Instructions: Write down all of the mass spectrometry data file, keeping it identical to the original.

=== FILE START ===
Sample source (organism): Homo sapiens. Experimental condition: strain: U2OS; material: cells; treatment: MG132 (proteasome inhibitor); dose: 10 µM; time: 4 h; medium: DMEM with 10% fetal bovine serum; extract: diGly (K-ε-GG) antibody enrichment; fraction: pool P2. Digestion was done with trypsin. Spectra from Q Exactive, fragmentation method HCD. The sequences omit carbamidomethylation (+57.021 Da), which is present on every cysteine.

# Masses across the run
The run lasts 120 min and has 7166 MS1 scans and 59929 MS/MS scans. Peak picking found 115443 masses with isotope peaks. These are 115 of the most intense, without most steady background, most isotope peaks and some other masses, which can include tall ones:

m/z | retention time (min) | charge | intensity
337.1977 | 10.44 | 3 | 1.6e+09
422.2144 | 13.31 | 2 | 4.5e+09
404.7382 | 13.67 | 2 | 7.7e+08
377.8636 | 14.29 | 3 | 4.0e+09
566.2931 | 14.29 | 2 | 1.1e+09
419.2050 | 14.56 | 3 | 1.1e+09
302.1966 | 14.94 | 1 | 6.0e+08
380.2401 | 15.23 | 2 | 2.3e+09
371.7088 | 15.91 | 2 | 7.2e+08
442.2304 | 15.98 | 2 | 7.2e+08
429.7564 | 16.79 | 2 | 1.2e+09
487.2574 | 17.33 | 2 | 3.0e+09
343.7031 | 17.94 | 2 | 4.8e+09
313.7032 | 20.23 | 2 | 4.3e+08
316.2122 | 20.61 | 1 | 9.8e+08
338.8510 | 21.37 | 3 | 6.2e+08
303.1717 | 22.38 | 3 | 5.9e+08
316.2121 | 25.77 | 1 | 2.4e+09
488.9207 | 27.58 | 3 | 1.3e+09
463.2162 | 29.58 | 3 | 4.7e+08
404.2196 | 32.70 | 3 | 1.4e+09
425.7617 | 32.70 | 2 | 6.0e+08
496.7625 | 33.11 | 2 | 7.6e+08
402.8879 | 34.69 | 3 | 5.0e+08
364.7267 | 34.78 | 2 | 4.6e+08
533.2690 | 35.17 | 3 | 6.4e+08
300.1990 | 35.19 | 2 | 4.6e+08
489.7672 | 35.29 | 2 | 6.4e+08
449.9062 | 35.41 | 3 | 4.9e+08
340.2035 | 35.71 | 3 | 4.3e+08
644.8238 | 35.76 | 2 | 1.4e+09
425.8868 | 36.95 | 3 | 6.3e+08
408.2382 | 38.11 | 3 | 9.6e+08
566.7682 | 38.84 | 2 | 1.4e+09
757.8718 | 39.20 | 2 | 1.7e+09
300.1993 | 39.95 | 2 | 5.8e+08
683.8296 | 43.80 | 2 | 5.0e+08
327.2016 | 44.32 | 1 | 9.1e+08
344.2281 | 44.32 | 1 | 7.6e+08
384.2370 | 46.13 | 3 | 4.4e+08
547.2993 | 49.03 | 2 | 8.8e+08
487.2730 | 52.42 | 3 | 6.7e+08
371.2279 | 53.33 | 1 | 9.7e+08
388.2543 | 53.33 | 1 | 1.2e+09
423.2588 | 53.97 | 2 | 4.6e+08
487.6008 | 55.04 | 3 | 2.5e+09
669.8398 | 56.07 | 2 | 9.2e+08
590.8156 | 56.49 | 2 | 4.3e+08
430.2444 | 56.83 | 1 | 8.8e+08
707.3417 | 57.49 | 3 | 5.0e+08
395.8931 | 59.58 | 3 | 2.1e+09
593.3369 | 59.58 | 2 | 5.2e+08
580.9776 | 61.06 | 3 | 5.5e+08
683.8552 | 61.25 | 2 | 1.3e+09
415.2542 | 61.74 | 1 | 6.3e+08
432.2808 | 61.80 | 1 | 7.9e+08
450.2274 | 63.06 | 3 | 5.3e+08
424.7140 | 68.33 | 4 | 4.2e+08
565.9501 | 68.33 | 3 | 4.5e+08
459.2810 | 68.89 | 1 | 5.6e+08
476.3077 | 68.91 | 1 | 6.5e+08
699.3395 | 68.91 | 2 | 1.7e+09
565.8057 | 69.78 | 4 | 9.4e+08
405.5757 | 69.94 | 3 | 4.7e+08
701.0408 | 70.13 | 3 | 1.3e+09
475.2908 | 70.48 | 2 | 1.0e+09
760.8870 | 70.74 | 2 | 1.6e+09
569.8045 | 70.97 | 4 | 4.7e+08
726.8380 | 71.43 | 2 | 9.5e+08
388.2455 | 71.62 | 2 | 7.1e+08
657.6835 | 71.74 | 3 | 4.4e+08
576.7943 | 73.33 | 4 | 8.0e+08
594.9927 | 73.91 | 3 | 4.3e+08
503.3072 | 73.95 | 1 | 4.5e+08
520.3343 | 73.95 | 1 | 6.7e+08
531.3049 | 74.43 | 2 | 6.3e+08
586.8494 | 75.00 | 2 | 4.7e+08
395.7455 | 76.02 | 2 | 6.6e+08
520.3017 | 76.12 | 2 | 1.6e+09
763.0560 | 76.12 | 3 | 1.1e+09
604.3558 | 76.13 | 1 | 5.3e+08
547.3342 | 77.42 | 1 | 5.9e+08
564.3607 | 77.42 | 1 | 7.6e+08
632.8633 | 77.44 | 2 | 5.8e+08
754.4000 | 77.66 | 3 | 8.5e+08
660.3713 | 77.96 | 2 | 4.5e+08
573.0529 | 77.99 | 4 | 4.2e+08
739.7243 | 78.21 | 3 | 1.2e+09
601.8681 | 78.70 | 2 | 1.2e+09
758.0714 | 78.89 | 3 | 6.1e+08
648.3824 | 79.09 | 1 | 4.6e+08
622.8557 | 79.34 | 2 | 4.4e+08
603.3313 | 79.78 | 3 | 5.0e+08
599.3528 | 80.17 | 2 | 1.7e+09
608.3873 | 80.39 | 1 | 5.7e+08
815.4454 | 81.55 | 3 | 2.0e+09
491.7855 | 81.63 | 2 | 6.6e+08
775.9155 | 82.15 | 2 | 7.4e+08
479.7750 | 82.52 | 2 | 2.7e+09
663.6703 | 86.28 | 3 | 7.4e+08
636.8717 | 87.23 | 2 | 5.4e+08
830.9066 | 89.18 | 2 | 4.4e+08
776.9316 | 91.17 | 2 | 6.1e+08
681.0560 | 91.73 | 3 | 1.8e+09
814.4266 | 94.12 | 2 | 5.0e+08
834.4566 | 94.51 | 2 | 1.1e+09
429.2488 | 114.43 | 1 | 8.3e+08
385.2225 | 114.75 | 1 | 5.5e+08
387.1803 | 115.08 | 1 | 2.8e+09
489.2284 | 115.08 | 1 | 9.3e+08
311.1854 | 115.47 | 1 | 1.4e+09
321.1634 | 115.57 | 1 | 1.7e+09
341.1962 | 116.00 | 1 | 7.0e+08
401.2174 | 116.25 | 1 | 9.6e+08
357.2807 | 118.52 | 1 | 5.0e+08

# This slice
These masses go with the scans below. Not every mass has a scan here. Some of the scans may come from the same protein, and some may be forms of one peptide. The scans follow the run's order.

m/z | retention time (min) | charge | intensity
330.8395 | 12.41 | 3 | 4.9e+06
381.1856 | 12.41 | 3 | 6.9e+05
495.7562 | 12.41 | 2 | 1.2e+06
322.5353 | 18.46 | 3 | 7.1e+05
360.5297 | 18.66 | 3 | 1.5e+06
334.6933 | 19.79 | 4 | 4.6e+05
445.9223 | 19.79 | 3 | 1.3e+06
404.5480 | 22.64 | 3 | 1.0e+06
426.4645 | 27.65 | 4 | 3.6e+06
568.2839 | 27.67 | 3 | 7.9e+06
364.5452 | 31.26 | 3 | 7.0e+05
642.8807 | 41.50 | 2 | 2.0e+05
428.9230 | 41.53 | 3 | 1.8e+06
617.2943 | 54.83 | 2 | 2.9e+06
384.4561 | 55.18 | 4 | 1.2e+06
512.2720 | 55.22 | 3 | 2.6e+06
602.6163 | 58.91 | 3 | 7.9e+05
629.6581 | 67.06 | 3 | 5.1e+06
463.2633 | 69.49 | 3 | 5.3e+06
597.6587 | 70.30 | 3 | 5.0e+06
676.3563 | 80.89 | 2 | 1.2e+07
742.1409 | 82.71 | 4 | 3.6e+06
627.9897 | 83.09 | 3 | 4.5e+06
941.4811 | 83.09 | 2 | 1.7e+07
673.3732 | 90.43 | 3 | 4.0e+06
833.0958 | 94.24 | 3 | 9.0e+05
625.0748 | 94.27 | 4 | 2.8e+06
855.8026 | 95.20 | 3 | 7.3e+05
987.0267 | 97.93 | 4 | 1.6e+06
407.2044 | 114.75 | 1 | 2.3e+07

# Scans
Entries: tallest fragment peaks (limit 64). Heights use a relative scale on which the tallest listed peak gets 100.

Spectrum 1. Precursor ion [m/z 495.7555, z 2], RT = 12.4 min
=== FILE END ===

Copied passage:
Sample source (organism): Homo sapiens. Experimental condition: strain: U2OS; material: cells; treatment: MG132 (proteasome inhibitor); dose: 10 µM; time: 4 h; medium: DMEM with 10% fetal bovine serum; extract: diGly (K-ε-GG) antibody enrichment; fraction: pool P2. Digestion was done with trypsin. Spectra from Q Exactive, fragmentation method HCD. The sequences omit carbamidomethylation (+57.021 Da), which is present on every cysteine.

# Masses across the run
The run lasts 120 min and has 7166 MS1 scans and 59929 MS/MS scans. Peak picking found 115443 masses with isotope peaks. These are 115 of the most intense, without most steady background, most isotope peaks and some other masses, which can include tall ones:

m/z | retention time (min) | charge | intensity
337.1977 | 10.44 | 3 | 1.6e+09
422.2144 | 13.31 | 2 | 4.5e+09
404.7382 | 13.67 | 2 | 7.7e+08
377.8636 | 14.29 | 3 | 4.0e+09
566.2931 | 14.29 | 2 | 1.1e+09
419.2050 | 14.56 | 3 | 1.1e+09
302.1966 | 14.94 | 1 | 6.0e+08
380.2401 | 15.23 | 2 | 2.3e+09
371.7088 | 15.91 | 2 | 7.2e+08
442.2304 | 15.98 | 2 | 7.2e+08
429.7564 | 16.79 | 2 | 1.2e+09
487.2574 | 17.33 | 2 | 3.0e+09
343.7031 | 17.94 | 2 | 4.8e+09
313.7032 | 20.23 | 2 | 4.3e+08
316.2122 | 20.61 | 1 | 9.8e+08
338.8510 | 21.37 | 3 | 6.2e+08
303.1717 | 22.38 | 3 | 5.9e+08
316.2121 | 25.77 | 1 | 2.4e+09
488.9207 | 27.58 | 3 | 1.3e+09
463.2162 | 29.58 | 3 | 4.7e+08
404.2196 | 32.70 | 3 | 1.4e+09
425.7617 | 32.70 | 2 | 6.0e+08
496.7625 | 33.11 | 2 | 7.6e+08
402.8879 | 34.69 | 3 | 5.0e+08
364.7267 | 34.78 | 2 | 4.6e+08
533.2690 | 35.17 | 3 | 6.4e+08
300.1990 | 35.19 | 2 | 4.6e+08
489.7672 | 35.29 | 2 | 6.4e+08
449.9062 | 35.41 | 3 | 4.9e+08
340.2035 | 35.71 | 3 | 4.3e+08
644.8238 | 35.76 | 2 | 1.4e+09
425.8868 | 36.95 | 3 | 6.3e+08
408.2382 | 38.11 | 3 | 9.6e+08
566.7682 | 38.84 | 2 | 1.4e+09
757.8718 | 39.20 | 2 | 1.7e+09
300.1993 | 39.95 | 2 | 5.8e+08
683.8296 | 43.80 | 2 | 5.0e+08
327.2016 | 44.32 | 1 | 9.1e+08
344.2281 | 44.32 | 1 | 7.6e+08
384.2370 | 46.13 | 3 | 4.4e+08
547.2993 | 49.03 | 2 | 8.8e+08
487.2730 | 52.42 | 3 | 6.7e+08
371.2279 | 53.33 | 1 | 9.7e+08
388.2543 | 53.33 | 1 | 1.2e+09
423.2588 | 53.97 | 2 | 4.6e+08
487.6008 | 55.04 | 3 | 2.5e+09
669.8398 | 56.07 | 2 | 9.2e+08
590.8156 | 56.49 | 2 | 4.3e+08
430.2444 | 56.83 | 1 | 8.8e+08
707.3417 | 57.49 | 3 | 5.0e+08
395.8931 | 59.58 | 3 | 2.1e+09
593.3369 | 59.58 | 2 | 5.2e+08
580.9776 | 61.06 | 3 | 5.5e+08
683.8552 | 61.25 | 2 | 1.3e+09
415.2542 | 61.74 | 1 | 6.3e+08
432.2808 | 61.80 | 1 | 7.9e+08
450.2274 | 63.06 | 3 | 5.3e+08
424.7140 | 68.33 | 4 | 4.2e+08
565.9501 | 68.33 | 3 | 4.5e+08
459.2810 | 68.89 | 1 | 5.6e+08
476.3077 | 68.91 | 1 | 6.5e+08
699.3395 | 68.91 | 2 | 1.7e+09
565.8057 | 69.78 | 4 | 9.4e+08
405.5757 | 69.94 | 3 | 4.7e+08
701.0408 | 70.13 | 3 | 1.3e+09
475.2908 | 70.48 | 2 | 1.0e+09
760.8870 | 70.74 | 2 | 1.6e+09
569.8045 | 70.97 | 4 | 4.7e+08
726.8380 | 71.43 | 2 | 9.5e+08
388.2455 | 71.62 | 2 | 7.1e+08
657.6835 | 71.74 | 3 | 4.4e+08
576.7943 | 73.33 | 4 | 8.0e+08
594.9927 | 73.91 | 3 | 4.3e+08
503.3072 | 73.95 | 1 | 4.5e+08
520.3343 | 73.95 | 1 | 6.7e+08
531.3049 | 74.43 | 2 | 6.3e+08
586.8494 | 75.00 | 2 | 4.7e+08
395.7455 | 76.02 | 2 | 6.6e+08
520.3017 | 76.12 | 2 | 1.6e+09
763.0560 | 76.12 | 3 | 1.1e+09
604.3558 | 76.13 | 1 | 5.3e+08
547.3342 | 77.42 | 1 | 5.9e+08
564.3607 | 77.42 | 1 | 7.6e+08
632.8633 | 77.44 | 2 | 5.8e+08
754.4000 | 77.66 | 3 | 8.5e+08
660.3713 | 77.96 | 2 | 4.5e+08
573.0529 | 77.99 | 4 | 4.2e+08
739.7243 | 78.21 | 3 | 1.2e+09
601.8681 | 78.70 | 2 | 1.2e+09
758.0714 | 78.89 | 3 | 6.1e+08
648.3824 | 79.09 | 1 | 4.6e+08
622.8557 | 79.34 | 2 | 4.4e+08
603.3313 | 79.78 | 3 | 5.0e+08
599.3528 | 80.17 | 2 | 1.7e+09
608.3873 | 80.39 | 1 | 5.7e+08
815.4454 | 81.55 | 3 | 2.0e+09
491.7855 | 81.63 | 2 | 6.6e+08
775.9155 | 82.15 | 2 | 7.4e+08
479.7750 | 82.52 | 2 | 2.7e+09
663.6703 | 86.28 | 3 | 7.4e+08
636.8717 | 87.23 | 2 | 5.4e+08
830.9066 | 89.18 | 2 | 4.4e+08
776.9316 | 91.17 | 2 | 6.1e+08
681.0560 | 91.73 | 3 | 1.8e+09
814.4266 | 94.12 | 2 | 5.0e+08
834.4566 | 94.51 | 2 | 1.1e+09
429.2488 | 114.43 | 1 | 8.3e+08
385.2225 | 114.75 | 1 | 5.5e+08
387.1803 | 115.08 | 1 | 2.8e+09
489.2284 | 115.08 | 1 | 9.3e+08
311.1854 | 115.47 | 1 | 1.4e+09
321.1634 | 115.57 | 1 | 1.7e+09
341.1962 | 116.00 | 1 | 7.0e+08
401.2174 | 116.25 | 1 | 9.6e+08
357.2807 | 118.52 | 1 | 5.0e+08

# This slice
These masses go with the scans below. Not every mass has a scan here. Some of the scans may come from the same protein, and some may be forms of one peptide. The scans follow the run's order.

m/z | retention time (min) | charge | intensity
330.8395 | 12.41 | 3 | 4.9e+06
381.1856 | 12.41 | 3 | 6.9e+05
495.7562 | 12.41 | 2 | 1.2e+06
322.5353 | 18.46 | 3 | 7.1e+05
360.5297 | 18.66 | 3 | 1.5e+06
334.6933 | 19.79 | 4 | 4.6e+05
445.9223 | 19.79 | 3 | 1.3e+06
404.5480 | 22.64 | 3 | 1.0e+06
426.4645 | 27.65 | 4 | 3.6e+06
568.2839 | 27.67 | 3 | 7.9e+06
364.5452 | 31.26 | 3 | 7.0e+05
642.8807 | 41.50 | 2 | 2.0e+05
428.9230 | 41.53 | 3 | 1.8e+06
617.2943 | 54.83 | 2 | 2.9e+06
384.4561 | 55.18 | 4 | 1.2e+06
512.2720 | 55.22 | 3 | 2.6e+06
602.6163 | 58.91 | 3 | 7.9e+05
629.6581 | 67.06 | 3 | 5.1e+06
463.2633 | 69.49 | 3 | 5.3e+06
597.6587 | 70.30 | 3 | 5.0e+06
676.3563 | 80.89 | 2 | 1.2e+07
742.1409 | 82.71 | 4 | 3.6e+06
627.9897 | 83.09 | 3 | 4.5e+06
941.4811 | 83.09 | 2 | 1.7e+07
673.3732 | 90.43 | 3 | 4.0e+06
833.0958 | 94.24 | 3 | 9.0e+05
625.0748 | 94.27 | 4 | 2.8e+06
855.8026 | 95.20 | 3 | 7.3e+05
987.0267 | 97.93 | 4 | 1.6e+06
407.2044 | 114.75 | 1 | 2.3e+07

# Scans
Entries: tallest fragment peaks (limit 64). Heights use a relative scale on which the tallest listed peak gets 100.

Spectrum 1. Precursor ion [m/z 495.7555, z 2], RT = 12.4 min